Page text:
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Airport body scanners: Necessary precaution or invasion of privacy?

Soon, when you travel by plane, you may be asked at the airport to step in front of a screening device called a full-body scanner. It looks like a metal cabinet with a screen, and it looks through your clothes for hidden weapons or explosives and shows a clear, somewhat graphic image of your body.

The Obama administration decided to increase the number of full-body scanners in airports around the country after a Nigerian man allegedly tried to blow up an airplane using explosives concealed in his underwear on Christmas Day.

Advocates of the devices say they are critical to stopping terrorists who seem to be developing more ingenious ways to slip weapons past security.  Others oppose these scans as overly intrusive, comparing them to virtual strip searches.

Forty full-body scanners are already in use at 19 U.S. airports, and nearly 1,000 more are proposed to be installed by late 2011 to cover half of the nation’s airport checkpoints. While it is expected that full-body scanners will become the routine method of screening, passengers can choose between a scan, which takes about 15 seconds, or a full-body pat-down.

The Transportation Security Administration says strict privacy measures are used:
  • Screeners view the images on a monitor in a separate room from the passenger, whom they never see in person.
  • Cameras, cell phones and other picture-taking devices are banned in the monitor room.
  • The images, in which facial features are blurred, are deleted immediately after the scan is reviewed.
  • Functions that allow storage or transmission of images are disabled before installation of the scanners at airports.

Watchdog groups, such as the American Civil Liberties Union, believe that full-body scanners threaten personal privacy by producing images of virtually naked bodies and revealing embarrassing medical details such as adult diapers and colostomy bags.

Critics also question why the machines are built with the capability to store and transmit images if these functions are then disabled. The TSA says these functions are for testing and training purposes only. But the Electronic Privacy Information Center, a public interest group concerned with civil rights, believes the potential for abuse exists.

Security experts also point out that the current devices cannot detect a weapon hidden in a body cavity. They say the machines may also miss certain types of low-density powder explosives. Critics suggest that terrorists will always find a way to outsmart machines, and that money would be better spent on screening the backgrounds of potential terrorists instead of people’s bodies.

What is your right to privacy as you go through airport security? The Constitution does not even mention a right to privacy, but the Supreme Court has established in many cases that privacy is a fundamental right. In airport security cases, federal appeals courts have allowed the use of metal detectors and searches of passengers at any point after check-in.

Arguing against full-body scanners, civil liberties groups cite the Fourth Amendment, which protects the privacy of your body and your possessions. Specifically, it protects against “unreasonable searches and seizures.” But the courts say that the Fourth Amendment protection applies only if a person is in a situation where he or she has a “legitimate expectation of privacy.” That means the person expected to have some degree of privacy in what he or she was doing, and society would accept that expectation of privacy as reasonable. For instance, a person using a public restroom would expect to have privacy, and most people would agree that was reasonable. The question the courts may have to address about full-body scanners is whether a passenger at an airport has a legitimate expectation of privacy to be able to invoke Fourth Amendment protection.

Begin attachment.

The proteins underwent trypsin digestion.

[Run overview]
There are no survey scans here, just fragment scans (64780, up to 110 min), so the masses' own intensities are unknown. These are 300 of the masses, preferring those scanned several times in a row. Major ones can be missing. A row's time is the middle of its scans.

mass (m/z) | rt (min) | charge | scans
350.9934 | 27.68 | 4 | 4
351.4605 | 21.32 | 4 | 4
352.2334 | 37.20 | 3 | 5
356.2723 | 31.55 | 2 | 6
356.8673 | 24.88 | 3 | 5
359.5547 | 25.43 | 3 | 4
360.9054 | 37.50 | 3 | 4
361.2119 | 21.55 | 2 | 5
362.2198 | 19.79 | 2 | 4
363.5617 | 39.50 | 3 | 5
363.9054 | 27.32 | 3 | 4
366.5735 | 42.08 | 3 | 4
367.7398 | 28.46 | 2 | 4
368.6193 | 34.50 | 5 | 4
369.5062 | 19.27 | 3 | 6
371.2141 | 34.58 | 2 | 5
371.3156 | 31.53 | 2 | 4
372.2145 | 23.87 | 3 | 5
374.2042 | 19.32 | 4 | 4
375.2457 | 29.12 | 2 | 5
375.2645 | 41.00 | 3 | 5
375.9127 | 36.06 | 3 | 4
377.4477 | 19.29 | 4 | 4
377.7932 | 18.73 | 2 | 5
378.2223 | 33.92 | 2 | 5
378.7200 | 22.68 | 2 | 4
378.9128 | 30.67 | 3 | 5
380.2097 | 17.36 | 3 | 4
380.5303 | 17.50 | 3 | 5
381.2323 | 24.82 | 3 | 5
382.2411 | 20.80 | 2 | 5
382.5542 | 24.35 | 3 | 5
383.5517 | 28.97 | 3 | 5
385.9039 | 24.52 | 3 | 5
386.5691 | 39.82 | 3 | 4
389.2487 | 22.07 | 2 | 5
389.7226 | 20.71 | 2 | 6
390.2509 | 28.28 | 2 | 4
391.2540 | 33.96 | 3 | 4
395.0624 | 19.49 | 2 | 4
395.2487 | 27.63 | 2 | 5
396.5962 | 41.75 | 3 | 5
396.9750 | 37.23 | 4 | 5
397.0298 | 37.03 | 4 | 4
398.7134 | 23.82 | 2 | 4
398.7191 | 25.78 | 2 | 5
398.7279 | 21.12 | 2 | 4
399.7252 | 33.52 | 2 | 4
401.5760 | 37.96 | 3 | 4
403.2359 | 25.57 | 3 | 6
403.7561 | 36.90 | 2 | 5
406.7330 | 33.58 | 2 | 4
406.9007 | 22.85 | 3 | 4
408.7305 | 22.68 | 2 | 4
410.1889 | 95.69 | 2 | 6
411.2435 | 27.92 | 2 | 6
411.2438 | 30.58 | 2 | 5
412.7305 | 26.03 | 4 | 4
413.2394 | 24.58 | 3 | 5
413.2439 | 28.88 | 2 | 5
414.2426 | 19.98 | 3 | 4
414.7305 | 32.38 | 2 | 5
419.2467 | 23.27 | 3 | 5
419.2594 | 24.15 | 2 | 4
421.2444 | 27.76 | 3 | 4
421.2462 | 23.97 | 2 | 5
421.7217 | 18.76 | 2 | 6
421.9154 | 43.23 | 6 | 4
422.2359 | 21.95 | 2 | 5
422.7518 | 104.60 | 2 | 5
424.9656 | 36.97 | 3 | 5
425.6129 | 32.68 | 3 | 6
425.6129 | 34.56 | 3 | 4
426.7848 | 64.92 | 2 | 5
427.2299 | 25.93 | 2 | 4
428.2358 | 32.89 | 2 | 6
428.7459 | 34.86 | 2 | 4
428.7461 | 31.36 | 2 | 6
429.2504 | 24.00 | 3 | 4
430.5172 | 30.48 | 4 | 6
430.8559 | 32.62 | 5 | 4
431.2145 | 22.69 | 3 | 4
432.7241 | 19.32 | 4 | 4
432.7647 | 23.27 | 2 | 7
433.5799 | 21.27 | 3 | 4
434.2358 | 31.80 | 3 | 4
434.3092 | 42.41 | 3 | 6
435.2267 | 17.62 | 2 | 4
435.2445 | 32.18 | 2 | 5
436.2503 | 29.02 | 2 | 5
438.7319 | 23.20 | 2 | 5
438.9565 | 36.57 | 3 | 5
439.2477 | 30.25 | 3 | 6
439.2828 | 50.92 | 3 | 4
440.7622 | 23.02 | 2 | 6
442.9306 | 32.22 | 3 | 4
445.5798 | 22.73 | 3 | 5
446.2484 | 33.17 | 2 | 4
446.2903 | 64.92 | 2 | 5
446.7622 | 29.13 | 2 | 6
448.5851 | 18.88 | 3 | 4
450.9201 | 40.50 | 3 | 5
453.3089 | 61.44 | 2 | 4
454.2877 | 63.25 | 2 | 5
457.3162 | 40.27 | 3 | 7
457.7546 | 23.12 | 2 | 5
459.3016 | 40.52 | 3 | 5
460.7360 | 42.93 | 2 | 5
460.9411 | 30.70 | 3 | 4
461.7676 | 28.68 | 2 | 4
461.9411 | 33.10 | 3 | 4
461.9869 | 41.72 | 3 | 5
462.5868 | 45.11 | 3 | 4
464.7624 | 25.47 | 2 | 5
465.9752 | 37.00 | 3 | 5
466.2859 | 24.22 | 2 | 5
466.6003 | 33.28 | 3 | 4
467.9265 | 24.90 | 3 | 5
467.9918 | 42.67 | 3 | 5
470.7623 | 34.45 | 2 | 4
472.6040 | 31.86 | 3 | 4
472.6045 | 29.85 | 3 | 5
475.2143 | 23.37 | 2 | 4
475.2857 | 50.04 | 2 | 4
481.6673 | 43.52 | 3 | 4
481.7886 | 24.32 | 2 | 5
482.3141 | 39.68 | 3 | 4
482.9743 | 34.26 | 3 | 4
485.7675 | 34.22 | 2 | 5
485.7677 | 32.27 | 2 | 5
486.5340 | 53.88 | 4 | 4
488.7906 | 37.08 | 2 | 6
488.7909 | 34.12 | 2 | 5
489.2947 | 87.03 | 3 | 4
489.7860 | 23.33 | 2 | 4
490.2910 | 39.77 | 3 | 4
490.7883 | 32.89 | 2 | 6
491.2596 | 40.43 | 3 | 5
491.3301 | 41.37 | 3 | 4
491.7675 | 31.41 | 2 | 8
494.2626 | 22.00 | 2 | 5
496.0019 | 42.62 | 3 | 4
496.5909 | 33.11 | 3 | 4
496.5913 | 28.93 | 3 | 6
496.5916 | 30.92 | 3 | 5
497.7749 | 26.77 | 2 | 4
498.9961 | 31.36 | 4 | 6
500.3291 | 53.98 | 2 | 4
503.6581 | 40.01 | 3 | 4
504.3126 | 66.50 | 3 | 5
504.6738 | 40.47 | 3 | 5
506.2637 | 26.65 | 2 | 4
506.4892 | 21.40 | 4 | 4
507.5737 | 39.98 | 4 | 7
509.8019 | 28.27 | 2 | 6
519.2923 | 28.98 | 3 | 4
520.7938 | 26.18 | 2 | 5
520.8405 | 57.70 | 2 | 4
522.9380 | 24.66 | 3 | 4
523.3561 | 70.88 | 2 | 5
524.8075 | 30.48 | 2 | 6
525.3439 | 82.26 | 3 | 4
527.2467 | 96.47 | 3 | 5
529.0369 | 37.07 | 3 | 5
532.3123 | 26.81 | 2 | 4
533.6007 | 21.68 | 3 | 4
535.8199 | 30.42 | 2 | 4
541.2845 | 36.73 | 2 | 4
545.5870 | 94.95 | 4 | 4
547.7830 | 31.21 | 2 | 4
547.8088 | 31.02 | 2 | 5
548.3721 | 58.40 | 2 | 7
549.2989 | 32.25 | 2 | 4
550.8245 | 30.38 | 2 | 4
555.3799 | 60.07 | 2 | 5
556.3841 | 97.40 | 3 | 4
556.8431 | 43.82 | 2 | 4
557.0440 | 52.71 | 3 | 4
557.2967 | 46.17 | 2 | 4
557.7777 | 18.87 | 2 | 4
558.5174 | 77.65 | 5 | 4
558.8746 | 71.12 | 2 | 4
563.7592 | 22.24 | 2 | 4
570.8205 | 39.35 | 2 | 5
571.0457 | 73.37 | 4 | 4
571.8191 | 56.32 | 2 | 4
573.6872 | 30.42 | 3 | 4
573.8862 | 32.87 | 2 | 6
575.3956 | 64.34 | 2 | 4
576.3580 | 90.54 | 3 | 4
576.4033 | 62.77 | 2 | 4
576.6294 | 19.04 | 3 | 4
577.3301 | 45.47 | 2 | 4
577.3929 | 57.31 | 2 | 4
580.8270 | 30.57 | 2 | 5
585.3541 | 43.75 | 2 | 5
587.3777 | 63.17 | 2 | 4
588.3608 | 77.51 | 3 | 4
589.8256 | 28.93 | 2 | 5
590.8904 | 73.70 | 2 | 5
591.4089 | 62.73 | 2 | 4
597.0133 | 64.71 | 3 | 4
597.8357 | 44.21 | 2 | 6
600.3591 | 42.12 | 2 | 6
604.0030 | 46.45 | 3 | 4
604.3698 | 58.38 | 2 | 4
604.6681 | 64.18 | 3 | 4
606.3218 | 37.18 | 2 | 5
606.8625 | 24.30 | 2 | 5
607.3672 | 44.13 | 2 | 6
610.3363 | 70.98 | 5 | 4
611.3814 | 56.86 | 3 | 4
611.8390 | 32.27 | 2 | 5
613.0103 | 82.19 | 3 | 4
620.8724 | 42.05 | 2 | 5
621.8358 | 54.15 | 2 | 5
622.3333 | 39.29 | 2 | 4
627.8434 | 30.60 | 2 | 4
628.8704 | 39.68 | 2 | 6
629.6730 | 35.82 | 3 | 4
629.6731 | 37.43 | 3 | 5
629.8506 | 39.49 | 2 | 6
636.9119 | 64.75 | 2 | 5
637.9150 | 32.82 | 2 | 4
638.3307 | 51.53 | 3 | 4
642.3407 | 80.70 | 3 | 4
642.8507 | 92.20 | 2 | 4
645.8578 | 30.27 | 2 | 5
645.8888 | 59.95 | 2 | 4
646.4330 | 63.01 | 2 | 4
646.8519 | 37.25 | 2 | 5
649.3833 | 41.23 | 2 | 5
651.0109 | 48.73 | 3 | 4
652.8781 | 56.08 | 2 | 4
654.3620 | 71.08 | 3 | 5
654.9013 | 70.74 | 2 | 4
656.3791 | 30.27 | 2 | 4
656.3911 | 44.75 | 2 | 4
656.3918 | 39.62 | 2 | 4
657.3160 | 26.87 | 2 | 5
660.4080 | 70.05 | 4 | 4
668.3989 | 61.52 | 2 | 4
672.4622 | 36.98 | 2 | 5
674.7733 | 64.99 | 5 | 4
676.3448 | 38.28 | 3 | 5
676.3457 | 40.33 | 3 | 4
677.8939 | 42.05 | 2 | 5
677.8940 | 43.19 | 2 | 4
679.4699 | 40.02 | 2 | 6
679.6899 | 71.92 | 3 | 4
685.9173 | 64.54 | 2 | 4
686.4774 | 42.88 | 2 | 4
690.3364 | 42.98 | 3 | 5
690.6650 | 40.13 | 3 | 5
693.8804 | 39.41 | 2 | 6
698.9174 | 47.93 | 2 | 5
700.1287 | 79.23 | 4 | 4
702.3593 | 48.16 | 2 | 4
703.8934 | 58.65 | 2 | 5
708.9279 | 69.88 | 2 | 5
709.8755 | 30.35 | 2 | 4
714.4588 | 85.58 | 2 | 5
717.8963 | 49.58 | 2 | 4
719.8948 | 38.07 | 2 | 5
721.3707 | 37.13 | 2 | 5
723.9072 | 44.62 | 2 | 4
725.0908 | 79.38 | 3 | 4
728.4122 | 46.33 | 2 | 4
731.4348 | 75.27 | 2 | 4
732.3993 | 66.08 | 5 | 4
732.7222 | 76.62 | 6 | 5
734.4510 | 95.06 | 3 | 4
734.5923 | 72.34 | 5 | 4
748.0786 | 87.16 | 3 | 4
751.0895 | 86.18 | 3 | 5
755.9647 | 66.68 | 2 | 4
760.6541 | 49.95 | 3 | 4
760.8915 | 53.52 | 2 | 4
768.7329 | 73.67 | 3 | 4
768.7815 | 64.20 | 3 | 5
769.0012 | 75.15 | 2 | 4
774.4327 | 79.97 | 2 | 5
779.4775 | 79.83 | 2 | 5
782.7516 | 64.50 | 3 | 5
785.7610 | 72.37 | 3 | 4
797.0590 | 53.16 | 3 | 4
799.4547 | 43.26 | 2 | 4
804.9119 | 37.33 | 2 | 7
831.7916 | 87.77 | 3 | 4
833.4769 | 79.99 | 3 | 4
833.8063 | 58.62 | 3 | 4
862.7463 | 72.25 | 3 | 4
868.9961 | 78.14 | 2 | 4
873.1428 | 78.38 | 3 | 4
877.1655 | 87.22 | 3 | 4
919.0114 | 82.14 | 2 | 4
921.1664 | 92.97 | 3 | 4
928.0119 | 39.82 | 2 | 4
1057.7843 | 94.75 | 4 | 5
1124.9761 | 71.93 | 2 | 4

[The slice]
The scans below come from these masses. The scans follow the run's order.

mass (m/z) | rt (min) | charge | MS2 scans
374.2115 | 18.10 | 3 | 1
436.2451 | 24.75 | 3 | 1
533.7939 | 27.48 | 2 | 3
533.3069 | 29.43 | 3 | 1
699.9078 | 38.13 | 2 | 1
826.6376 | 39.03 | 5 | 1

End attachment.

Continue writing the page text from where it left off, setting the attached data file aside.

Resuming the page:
So far, most of the flying public seems ready to accept full-body scanners as a necessary airport security precaution. A USA TODAY/Gallup poll of travelers taken two weeks after the “underwear bomber” incident showed 78 percent approved of the use of full-body scanners, and 84 percent believed the devices would stop terrorists from bringing explosives aboard planes.

What do you think?

Should full-body scans be routine at airport security screening? Do you think they will stop terrorists from bringing explosives aboard planes? Are they an invasion of privacy? Is a full-body scan more invasive than a full-body pat-down? Join the discussion, and tell us what you think!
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Comments
12/8/2014
California
Roxy
Mrs. Earle/LHS
You know how people's rights get taken away? Not all at once because they revolt, they fight back. You take them away one at a time. Little by little so that they don't notice. When they realize they are oppressed, there is little for them to fight back with. History, ladies and gentlemen. Safety is a priority, but so is our freedom. It's natural to disagree, I welcome different perspectives, but it's stupid to consent to rules without questioning them. Thank you to those that question and seek reasonable solutions. We need more of you in America.

9/11/2014
San mateo. ca
Adam
Half moon bay high
Would you rather get your privacy invaded or get blown up in the sky? you chose.

4/25/2014
MI
Tahylor Modreske
Thornapple Kellogg
Airport checks are not to invasive because when you have something your no suppose to your not just putting your life in danger but others peoples to so they need checks so your not putting anybody in danger.

3/17/2014
Lewiston, Minnesota
Cadi Peaslee
Lewiston Altura High School
This is an invasion of privacy as well as a safety standard, to prevent another 9/11 issue but any other comments would be helpful

11/22/2013
nc
olivia
jay m robinson
i am doing a research paper and i am finding many ways that people are getting past security. i am not sure yet on my side, but with my current research, it looks like the security is not helping.